I stopped drinking many times before it stuck. Sometimes for months, sometimes days, sometimes just hours. They were each an eternity unto themselves. Always excruciating. Sitting in that hot aloneness while the feelings rushed on in was terrifying. Being with myself when all I wanted to do was flee was a war, fought and won moment by moment. Sometimes I'd remember that I was supposed to not drink forever, and I'd think that if I felt like this forever I would die.
On those nights when I was at home, I'd cradle myself away and try to distract my mind. My patience was so thin that it broke at the slightest pressure. Anything could set me off, because I was so damn angry that other people could drink like "normal people". And I was so incredibly devastated that I couldn't. I thought that it made me broken. But it turns out that not being able to handle something that was engineered so that we could not handle it? Makes me honest, not broken. I know that now. But on those days and nights, I didn't have anything to hang on to.
On other nights, I'd go out. Be in places where people were drinking. I'd put on mascara and pretend that I was fine. I was so worried about seeming fun, as if "Fun" was some kind of price I owed for my right to be present. I was so self-conscious, I didn't know where my limbs ended or what people do with their hands when they aren't holding a drink. And then, sometimes, most times, the questions would start. "You can't have just one?", "What are you…pregnant?", "Are you sick or something?". Each innocent question burned when it hit me, like fire made out of shame, that threatened to expose me in the dark. They seemed to point out all of my wrongness. I'd mumble out some answer about not wanting to drink or taking a break and they would nod knowingly. Then they would usually start answering questions I didn't ask. They don't have a problem with alcohol, you see. They have a very high tolerance, you know. But their one friend, Cathy? SHE is an alcoholic.
I want you to know, person who said these things and asked these questions, that I love you. Truly, I do. I say this because I am you. I have stood where you've stood and said what you have said. I have wondered why anyone would ever give up alcohol. I have thought of drinking as my one vice, justified. I am not here to judge you or your drinking. I am not so far removed from your spot that I am capable of judgment, and I hope I never will be. But what you don't know, or what you may know all too well, is this:
No, I literally cannot have just one drink. I have tried. Many, many times. It never occurred to me that a single glass of wine with dinner could be enjoyable, I always wanted at least a bottle, preferably two. At home I'd buy the large wine bottles so I didn't have to acknowledge drinking more than one. I have never understand alcohol for any other reason than for getting drunk, no matter how much I tried.
And when I think of having one drink, I know there is no way that it would stop there. Drinking, you see, was a dark hole I'd fall down before I even noticed I was off balance. There were so many nights where I'd pledge to have just three drinks, but wind up unable to stand or remember coming home. Walking into my apartment building, my mind would shut down. Like my body somehow knew it was safe and needed to conserve resources. There was always a blank space where the lobby should have been. I was so ashamed of this. I thought that white-knuckling it was the only way. That I would struggle forever. Of course, that wasn't true.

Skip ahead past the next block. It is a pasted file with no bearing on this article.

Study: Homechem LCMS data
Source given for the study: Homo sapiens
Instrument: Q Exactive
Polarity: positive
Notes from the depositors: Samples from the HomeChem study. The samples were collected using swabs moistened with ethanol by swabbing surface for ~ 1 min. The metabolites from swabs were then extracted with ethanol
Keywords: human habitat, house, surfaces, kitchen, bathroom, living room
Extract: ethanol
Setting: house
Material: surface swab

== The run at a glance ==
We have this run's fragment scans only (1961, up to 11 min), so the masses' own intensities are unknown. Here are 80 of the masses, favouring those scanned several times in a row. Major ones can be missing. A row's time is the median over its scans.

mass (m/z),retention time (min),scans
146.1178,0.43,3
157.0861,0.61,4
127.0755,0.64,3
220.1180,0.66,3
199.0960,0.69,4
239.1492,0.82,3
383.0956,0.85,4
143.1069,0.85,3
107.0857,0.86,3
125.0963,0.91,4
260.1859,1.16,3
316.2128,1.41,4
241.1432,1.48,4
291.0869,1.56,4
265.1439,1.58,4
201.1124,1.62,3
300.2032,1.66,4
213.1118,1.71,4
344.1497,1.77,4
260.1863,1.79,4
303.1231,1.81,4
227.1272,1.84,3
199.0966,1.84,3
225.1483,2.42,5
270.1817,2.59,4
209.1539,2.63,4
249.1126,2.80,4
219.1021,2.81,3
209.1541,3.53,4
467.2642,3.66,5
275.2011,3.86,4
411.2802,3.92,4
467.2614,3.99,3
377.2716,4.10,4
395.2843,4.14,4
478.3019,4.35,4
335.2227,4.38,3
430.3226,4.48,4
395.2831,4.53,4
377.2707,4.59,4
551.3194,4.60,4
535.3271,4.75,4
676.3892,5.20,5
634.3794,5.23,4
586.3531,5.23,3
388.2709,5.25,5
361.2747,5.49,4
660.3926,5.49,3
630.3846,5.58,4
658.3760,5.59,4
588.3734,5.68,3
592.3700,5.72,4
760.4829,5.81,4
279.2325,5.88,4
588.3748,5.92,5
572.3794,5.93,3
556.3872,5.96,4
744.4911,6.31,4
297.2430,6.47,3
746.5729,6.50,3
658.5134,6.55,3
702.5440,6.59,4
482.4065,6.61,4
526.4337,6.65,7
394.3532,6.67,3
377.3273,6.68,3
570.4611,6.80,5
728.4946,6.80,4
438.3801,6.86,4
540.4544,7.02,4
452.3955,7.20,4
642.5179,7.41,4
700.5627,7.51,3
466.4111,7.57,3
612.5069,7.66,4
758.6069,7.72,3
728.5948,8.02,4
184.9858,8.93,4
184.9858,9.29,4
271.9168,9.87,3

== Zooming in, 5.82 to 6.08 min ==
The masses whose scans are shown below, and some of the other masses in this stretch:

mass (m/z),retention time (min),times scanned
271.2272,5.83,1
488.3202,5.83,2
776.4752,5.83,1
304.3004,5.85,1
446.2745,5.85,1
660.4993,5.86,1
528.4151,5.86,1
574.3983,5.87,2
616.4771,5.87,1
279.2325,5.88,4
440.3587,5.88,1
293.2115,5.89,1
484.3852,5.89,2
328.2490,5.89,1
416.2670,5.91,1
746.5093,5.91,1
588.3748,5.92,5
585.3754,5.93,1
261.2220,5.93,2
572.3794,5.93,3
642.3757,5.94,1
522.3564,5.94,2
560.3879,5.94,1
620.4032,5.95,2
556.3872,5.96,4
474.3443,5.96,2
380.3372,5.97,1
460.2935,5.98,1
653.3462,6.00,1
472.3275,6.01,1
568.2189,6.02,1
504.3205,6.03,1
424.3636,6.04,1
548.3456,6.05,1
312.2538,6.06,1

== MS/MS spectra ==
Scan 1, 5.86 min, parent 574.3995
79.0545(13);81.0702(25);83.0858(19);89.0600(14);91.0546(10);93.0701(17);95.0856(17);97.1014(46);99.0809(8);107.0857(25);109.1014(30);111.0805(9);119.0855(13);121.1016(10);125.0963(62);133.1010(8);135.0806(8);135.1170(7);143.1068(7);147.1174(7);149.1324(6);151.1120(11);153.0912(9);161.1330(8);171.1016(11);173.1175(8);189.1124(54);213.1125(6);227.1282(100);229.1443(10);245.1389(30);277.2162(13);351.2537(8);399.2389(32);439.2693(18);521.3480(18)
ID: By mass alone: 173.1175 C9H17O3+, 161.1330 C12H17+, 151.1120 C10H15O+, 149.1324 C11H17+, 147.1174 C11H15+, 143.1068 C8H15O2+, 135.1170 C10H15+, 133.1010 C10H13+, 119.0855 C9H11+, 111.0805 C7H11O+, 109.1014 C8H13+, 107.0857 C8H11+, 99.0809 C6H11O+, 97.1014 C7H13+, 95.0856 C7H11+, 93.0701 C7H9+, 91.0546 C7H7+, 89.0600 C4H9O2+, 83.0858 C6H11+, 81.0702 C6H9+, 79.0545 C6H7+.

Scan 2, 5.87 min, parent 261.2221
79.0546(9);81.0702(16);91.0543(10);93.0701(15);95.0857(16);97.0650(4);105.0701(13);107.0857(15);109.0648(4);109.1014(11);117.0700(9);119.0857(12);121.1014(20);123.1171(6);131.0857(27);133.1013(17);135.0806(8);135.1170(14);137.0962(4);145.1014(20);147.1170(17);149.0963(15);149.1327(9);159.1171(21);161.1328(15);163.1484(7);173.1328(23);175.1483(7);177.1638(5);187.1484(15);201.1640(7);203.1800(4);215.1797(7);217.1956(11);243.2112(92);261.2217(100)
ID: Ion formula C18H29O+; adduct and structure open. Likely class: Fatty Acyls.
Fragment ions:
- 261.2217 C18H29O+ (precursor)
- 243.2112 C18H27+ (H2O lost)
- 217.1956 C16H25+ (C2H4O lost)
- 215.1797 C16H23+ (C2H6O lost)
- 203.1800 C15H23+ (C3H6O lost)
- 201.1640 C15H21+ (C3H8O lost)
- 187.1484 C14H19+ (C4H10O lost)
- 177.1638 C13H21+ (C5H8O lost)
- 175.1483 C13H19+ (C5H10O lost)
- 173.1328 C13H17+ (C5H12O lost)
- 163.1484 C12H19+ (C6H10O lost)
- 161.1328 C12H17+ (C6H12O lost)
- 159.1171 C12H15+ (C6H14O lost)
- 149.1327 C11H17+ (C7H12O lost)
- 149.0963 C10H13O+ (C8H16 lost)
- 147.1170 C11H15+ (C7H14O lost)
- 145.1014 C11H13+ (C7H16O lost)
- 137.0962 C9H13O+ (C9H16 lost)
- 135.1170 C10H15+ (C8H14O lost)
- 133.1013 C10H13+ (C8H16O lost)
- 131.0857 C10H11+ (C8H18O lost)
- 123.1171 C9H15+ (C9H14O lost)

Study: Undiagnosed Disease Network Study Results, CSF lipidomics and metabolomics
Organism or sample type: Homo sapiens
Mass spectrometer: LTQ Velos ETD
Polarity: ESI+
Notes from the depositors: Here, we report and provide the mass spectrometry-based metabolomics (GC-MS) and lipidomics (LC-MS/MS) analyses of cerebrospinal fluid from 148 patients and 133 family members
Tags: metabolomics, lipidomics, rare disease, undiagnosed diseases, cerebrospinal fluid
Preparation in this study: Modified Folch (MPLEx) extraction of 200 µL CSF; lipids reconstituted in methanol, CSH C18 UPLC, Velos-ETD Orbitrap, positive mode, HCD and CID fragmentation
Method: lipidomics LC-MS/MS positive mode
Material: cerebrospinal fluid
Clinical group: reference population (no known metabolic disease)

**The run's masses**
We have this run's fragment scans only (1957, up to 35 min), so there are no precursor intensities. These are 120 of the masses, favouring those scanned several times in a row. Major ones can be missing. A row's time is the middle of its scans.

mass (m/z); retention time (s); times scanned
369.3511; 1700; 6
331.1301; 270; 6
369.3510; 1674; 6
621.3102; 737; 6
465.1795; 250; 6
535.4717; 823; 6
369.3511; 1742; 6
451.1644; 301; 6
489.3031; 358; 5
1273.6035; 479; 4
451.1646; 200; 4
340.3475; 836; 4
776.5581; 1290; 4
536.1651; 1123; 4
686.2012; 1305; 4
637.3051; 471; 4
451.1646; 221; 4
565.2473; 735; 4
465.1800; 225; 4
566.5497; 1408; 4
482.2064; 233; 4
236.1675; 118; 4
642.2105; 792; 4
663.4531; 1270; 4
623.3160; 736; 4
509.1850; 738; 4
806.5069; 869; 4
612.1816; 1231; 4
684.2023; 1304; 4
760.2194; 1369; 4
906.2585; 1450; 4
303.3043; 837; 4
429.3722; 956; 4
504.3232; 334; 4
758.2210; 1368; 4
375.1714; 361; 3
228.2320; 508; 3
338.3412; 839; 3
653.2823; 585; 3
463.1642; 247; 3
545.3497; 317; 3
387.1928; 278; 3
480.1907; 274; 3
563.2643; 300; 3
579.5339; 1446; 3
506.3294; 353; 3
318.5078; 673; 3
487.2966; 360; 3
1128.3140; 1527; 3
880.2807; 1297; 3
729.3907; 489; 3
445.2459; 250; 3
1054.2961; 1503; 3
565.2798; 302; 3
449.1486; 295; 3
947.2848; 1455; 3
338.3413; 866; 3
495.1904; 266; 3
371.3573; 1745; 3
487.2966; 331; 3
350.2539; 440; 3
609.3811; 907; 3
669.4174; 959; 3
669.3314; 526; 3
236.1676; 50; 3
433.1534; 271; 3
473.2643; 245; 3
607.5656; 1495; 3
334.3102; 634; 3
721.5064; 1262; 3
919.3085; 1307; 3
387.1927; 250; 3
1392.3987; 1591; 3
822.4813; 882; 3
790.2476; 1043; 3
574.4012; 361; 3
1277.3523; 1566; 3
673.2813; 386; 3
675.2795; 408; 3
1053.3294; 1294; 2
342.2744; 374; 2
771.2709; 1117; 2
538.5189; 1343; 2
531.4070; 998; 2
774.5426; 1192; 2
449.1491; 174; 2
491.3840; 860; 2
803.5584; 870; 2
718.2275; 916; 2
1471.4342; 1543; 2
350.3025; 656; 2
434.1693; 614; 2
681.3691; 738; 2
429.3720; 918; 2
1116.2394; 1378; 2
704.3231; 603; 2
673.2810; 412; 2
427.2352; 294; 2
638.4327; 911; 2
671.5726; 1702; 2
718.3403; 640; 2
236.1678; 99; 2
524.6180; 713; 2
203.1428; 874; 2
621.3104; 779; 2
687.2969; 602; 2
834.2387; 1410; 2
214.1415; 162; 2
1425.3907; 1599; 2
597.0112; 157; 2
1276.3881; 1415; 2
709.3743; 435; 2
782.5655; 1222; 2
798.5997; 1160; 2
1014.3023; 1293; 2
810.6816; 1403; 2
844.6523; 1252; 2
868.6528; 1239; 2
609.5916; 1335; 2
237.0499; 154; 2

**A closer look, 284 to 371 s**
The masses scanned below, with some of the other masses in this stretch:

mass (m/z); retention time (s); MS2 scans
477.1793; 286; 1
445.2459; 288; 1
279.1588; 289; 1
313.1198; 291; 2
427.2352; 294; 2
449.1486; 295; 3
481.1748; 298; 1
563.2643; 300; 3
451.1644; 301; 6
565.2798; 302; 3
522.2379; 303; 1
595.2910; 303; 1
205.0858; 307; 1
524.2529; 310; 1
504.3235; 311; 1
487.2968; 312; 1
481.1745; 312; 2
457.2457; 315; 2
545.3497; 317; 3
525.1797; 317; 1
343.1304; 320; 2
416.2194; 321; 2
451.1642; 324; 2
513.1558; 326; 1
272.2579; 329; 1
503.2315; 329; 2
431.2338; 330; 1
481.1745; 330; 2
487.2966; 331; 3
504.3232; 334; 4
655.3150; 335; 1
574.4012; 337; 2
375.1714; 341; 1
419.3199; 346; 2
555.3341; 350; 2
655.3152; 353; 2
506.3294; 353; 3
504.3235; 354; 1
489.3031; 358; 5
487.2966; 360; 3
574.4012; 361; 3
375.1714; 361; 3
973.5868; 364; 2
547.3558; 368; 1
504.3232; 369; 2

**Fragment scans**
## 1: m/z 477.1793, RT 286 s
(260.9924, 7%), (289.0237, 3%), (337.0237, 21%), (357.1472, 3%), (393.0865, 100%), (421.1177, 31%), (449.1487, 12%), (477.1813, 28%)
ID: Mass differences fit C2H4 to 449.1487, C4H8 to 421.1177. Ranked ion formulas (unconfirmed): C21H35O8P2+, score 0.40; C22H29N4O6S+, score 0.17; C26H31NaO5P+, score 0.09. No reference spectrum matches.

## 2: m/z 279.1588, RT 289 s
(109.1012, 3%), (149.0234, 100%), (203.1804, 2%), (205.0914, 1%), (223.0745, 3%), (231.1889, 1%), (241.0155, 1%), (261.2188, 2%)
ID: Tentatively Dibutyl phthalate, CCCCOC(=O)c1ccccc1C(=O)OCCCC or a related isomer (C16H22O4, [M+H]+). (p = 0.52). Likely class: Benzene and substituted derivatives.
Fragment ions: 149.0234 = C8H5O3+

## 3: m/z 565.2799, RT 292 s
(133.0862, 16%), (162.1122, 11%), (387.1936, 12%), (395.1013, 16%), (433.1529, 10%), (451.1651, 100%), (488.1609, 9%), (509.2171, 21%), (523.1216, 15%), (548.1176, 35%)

I'd quit for months and then think I could moderate. And I would. For a little while. But slowly, slowly, it would creep back in. I could never stop it once it started. I didn't know how, and checking out was so much easier than staying with the messy humanness of my life. Yes, I have tried to have one drink many times. But I am grateful to be in a place now where I know that one drink, at least to me, is a lie. One drink means staring around me and wondering how everyone is drinking so slow. Wondering if anyone would notice if I ordered another. Counting down the minutes until I can go home and drink alone in peace. One drink means thoughts and worries and shame, chasing each other in my head. One drink means that I won't hear a word you say.
So friend, before you ask me to have just one drink, I want you to pause. Ask yourself why. Why are you asking? Are you asking me to have a drink because think I want one? I assure you, my friend, I do not. Consider your hospitality permanently off the hook.
Or, maybe, just maybe, are you really asking me to not break our routine? So that our dynamic will feel safe and unthreatened? So, that we won't have to face why that might be? I cannot answer for you, that answer is not in me. But know that I cannot trade my safety for your comfort. Not anymore. I hope you understand. I can't. My life is clear and focused, and sometimes so damn painful, but usually beyond beautiful. I cannot give that up for something that I know is fool's gold. I want to remember talking to you. I want to hear what you say. I want to think more about your words than the content of my cup. I want to be a real, true friend to you, now that I am able.
The next time you are around a sober person, or someone who you see who is struggling to climb out of their old life and into a hard-won sobriety, do not ask them to have just one. If they say they are not drinking, if you cannot say "I'm happy for you" or "You are strong", say nothing at all. Their demons are already telling them that they will never be accepted, and it is your job, dear friend, to prove those demons wrong. Isn't the beauty of friendship being able to say to a loved one "I don't understand" and while still holding them all the closer? Think about it. I love you.